On Mon, 3 May 2021 17:56:41 -0700 (PDT), Cosine <ase...@gmail.com
I'm more than a little baffled at what Cosine is really looking
for in an answer. David Jones has provided one sort of answer -
Does that one satisfy?
Here is a more philosophical approach.
> What are the sources causing statistical correlation or dependence?
>What are the characteristics/factors of these sources in common?
This is what the sciences are about, finding correlations and
dependence and trying to describe "causation".
>More directly, given a particular situation, how do we identify these sources?
There are a whole lot of sciences, which each have their
own tools. Astrophysicists work rather differently from
> Let's use the human trial as an example.
>A well-known example for eliminating the potential sources of correlation when testing the efficacy of a new drug for skin is to use the two hands of the same person as testing and control groups. Then we recruit enough persons to form the sample groups.
> This example implies that the sources of correlation exist even in the same person.
It is KNOWN that age and sex are important in many human
responses, in addition to whatever else might matter as between-
person differences. Using each person as their own control
effectively eliminates those sources of separate causation from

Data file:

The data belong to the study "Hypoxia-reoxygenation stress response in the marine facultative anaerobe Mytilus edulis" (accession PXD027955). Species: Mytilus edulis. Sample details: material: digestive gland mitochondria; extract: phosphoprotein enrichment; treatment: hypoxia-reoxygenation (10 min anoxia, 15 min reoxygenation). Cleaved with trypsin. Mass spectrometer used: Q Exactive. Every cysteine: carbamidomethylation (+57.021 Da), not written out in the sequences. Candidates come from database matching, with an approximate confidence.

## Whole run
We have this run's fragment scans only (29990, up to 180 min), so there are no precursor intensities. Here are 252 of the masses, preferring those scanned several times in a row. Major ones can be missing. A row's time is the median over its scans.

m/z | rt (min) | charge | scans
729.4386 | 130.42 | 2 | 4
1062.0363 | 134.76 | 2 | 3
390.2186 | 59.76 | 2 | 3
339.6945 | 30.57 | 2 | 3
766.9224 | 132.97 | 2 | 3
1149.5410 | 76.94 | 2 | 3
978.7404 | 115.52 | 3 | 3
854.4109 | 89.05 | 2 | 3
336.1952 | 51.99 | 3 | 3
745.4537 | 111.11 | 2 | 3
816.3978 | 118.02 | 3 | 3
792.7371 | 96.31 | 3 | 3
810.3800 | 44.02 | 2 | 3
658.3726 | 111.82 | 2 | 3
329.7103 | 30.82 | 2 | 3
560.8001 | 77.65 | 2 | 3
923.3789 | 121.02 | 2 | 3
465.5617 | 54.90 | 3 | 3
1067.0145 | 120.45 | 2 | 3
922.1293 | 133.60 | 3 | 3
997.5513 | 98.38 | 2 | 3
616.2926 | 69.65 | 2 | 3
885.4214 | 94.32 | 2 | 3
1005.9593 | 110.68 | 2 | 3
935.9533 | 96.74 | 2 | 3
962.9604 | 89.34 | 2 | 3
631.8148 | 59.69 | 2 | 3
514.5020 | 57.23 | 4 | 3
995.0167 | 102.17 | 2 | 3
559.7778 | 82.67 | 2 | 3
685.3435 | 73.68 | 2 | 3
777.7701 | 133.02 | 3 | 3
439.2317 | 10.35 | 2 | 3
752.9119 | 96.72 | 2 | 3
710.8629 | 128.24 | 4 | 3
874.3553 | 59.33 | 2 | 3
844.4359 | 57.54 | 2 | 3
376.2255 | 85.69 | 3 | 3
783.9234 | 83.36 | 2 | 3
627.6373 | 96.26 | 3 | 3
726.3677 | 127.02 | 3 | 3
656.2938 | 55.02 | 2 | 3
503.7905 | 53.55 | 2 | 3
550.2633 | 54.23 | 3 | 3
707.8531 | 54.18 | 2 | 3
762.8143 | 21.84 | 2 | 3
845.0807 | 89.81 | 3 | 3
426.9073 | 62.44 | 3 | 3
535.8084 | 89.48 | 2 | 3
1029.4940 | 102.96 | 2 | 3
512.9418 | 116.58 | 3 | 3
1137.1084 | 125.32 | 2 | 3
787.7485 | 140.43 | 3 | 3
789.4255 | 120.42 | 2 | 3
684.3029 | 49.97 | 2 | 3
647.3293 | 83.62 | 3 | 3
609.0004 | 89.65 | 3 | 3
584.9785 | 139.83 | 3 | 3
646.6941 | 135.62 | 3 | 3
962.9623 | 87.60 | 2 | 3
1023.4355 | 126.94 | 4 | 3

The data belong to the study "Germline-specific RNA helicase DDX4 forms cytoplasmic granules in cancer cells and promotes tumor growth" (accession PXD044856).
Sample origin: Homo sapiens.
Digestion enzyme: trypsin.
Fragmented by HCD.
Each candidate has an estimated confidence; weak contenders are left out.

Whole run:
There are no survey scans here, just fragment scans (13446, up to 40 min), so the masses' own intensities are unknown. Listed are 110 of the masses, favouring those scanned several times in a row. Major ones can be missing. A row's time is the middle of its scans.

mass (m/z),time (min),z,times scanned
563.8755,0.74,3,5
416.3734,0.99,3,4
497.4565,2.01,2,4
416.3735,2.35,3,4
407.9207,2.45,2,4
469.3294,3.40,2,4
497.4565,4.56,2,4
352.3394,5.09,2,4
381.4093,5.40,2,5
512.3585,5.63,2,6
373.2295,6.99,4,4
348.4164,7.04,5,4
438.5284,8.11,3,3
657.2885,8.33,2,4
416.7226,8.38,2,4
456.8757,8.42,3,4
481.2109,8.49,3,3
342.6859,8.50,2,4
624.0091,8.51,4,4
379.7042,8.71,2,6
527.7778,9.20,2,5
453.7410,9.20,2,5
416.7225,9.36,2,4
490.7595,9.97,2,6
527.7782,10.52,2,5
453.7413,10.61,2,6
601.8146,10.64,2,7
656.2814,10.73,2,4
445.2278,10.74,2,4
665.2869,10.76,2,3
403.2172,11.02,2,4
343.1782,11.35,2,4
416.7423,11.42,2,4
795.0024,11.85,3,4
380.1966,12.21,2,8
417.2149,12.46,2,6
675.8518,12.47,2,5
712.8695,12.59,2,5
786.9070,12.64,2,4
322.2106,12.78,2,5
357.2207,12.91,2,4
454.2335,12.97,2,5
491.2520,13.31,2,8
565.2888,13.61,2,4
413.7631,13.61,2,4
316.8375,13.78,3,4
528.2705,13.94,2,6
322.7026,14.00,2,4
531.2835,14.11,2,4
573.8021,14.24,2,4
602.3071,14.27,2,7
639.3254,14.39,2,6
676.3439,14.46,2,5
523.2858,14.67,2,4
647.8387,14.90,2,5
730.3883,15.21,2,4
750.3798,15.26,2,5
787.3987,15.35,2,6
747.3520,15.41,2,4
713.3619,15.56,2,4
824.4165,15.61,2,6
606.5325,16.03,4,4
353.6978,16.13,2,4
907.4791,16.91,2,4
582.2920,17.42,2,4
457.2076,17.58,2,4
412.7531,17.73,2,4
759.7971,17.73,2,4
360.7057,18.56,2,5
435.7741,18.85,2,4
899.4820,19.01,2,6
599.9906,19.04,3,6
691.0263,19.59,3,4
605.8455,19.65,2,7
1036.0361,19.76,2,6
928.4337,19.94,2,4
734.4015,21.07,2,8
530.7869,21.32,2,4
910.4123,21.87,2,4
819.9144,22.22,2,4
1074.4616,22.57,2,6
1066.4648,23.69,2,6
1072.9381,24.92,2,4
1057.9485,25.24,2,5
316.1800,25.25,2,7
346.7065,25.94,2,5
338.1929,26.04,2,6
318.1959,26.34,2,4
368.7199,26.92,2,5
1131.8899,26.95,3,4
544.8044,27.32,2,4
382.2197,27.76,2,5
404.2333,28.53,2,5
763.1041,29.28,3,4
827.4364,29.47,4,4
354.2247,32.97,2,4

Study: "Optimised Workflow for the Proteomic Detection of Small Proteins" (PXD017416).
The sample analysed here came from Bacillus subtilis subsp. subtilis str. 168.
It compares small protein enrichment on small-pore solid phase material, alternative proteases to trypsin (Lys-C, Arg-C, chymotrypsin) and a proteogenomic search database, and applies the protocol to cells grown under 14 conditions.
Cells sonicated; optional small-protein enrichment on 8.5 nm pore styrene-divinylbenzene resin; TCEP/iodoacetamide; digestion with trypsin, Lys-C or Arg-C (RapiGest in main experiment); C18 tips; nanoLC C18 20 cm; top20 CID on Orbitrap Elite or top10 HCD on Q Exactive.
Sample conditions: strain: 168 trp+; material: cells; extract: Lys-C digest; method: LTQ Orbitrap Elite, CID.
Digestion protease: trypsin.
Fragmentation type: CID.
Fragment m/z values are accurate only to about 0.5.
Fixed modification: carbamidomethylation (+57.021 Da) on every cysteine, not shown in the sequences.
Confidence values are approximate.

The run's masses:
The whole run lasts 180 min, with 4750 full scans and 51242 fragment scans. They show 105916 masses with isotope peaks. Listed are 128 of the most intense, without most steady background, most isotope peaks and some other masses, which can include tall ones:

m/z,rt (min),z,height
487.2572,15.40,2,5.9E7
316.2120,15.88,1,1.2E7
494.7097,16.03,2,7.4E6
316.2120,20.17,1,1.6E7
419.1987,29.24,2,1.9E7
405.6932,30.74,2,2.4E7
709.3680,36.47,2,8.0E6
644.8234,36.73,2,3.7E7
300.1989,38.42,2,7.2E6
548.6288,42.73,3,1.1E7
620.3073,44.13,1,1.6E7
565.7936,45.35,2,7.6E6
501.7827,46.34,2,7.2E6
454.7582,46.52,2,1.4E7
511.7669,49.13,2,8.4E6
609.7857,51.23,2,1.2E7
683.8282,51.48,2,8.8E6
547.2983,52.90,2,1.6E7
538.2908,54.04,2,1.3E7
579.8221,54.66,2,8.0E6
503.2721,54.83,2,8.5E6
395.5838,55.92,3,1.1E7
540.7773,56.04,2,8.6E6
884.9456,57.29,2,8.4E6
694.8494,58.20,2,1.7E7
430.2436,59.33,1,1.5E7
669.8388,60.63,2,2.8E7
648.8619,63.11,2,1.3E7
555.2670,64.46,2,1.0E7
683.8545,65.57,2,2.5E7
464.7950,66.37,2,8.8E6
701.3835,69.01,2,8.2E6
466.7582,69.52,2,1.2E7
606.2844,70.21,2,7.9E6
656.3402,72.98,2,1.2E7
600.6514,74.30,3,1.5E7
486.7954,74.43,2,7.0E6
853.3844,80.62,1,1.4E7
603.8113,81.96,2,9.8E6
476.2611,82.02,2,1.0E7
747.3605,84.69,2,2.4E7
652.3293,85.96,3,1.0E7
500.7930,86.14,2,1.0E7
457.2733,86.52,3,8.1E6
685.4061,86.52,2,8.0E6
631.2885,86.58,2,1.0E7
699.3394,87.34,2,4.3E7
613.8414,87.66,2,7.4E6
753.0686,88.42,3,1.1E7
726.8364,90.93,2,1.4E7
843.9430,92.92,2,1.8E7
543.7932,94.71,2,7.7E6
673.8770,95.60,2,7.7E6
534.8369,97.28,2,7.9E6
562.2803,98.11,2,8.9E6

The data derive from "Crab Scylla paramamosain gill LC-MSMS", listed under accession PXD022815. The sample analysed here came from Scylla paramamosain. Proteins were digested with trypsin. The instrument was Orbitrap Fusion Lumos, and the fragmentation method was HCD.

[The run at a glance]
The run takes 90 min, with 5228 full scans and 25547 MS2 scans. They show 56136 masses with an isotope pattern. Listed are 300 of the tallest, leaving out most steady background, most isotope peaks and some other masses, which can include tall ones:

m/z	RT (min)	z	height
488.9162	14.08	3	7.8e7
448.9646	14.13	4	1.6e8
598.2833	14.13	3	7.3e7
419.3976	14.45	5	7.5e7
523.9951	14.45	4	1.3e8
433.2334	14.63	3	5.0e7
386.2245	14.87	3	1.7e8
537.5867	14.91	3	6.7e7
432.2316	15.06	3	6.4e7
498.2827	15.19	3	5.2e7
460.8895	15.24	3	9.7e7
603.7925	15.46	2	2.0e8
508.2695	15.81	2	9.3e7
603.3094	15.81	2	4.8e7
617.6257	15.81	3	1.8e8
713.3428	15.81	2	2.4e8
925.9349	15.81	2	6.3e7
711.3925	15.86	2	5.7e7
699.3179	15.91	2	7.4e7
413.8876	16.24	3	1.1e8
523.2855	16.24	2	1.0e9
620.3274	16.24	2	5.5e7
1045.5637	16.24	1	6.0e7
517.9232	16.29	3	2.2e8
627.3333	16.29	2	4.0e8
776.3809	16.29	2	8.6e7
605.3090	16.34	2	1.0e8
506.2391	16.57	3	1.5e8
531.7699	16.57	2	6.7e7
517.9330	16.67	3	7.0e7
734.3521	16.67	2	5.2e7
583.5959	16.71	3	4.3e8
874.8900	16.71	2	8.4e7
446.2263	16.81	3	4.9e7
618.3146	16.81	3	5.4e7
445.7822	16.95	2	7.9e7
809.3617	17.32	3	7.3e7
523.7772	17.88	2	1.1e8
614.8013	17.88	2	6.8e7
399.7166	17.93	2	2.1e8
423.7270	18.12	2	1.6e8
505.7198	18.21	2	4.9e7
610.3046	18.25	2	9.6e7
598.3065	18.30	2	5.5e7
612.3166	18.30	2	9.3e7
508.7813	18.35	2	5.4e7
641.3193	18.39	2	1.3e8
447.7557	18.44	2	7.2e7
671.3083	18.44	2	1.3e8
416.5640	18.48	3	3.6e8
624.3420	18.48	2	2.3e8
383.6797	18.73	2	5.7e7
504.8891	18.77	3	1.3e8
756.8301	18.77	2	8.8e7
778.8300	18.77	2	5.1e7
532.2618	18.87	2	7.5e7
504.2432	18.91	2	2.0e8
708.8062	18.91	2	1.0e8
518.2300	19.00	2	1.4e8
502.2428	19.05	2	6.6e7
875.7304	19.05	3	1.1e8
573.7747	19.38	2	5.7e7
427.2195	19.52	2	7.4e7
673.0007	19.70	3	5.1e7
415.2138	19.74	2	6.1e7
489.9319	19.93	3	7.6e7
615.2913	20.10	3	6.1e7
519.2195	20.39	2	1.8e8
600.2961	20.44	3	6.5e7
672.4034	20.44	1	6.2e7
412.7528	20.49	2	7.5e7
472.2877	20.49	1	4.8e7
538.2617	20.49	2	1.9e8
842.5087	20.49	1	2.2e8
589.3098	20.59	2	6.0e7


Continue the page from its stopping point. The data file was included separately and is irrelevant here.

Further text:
the inference when looking at the quantitative differences of results.
> Strangely, when we test a drug for another purpose, say, for treating headache, we form the testing and control groups by recruiting persons to each of the two groups. Why could we be sure that there are no sources of correlation in the same person for this case?
"...no sources of correlation in the same person" is a phrase that
eludes my understanding.
"Crossover designs" do make use of the same person for control
when looking at the headache remedies you imagine.
A trial might go a step beyond "randomizing" to use a "stratified-
random" assignment to groups, if the PIs expect that (say) age and
sex might matter for outcome. That "matches" the characteristics
of groups, to elimiinate the source of variation on an ANOVA.
Lesser factors that are suspected to have a relation to outcome
might be "controlled for" by including covariates in the analysis.
Including covariates is often (far) preferable to the use of "matched
cases" when the matching is not as precise as "same person".
- I was alarmed by a study that analysed by paired-cases when
the matching was "within four years of age". That might seem close
enough as a logicial proposition in a classroom, except that the
disease was "childhood leukemia", age range of maybe 12 years.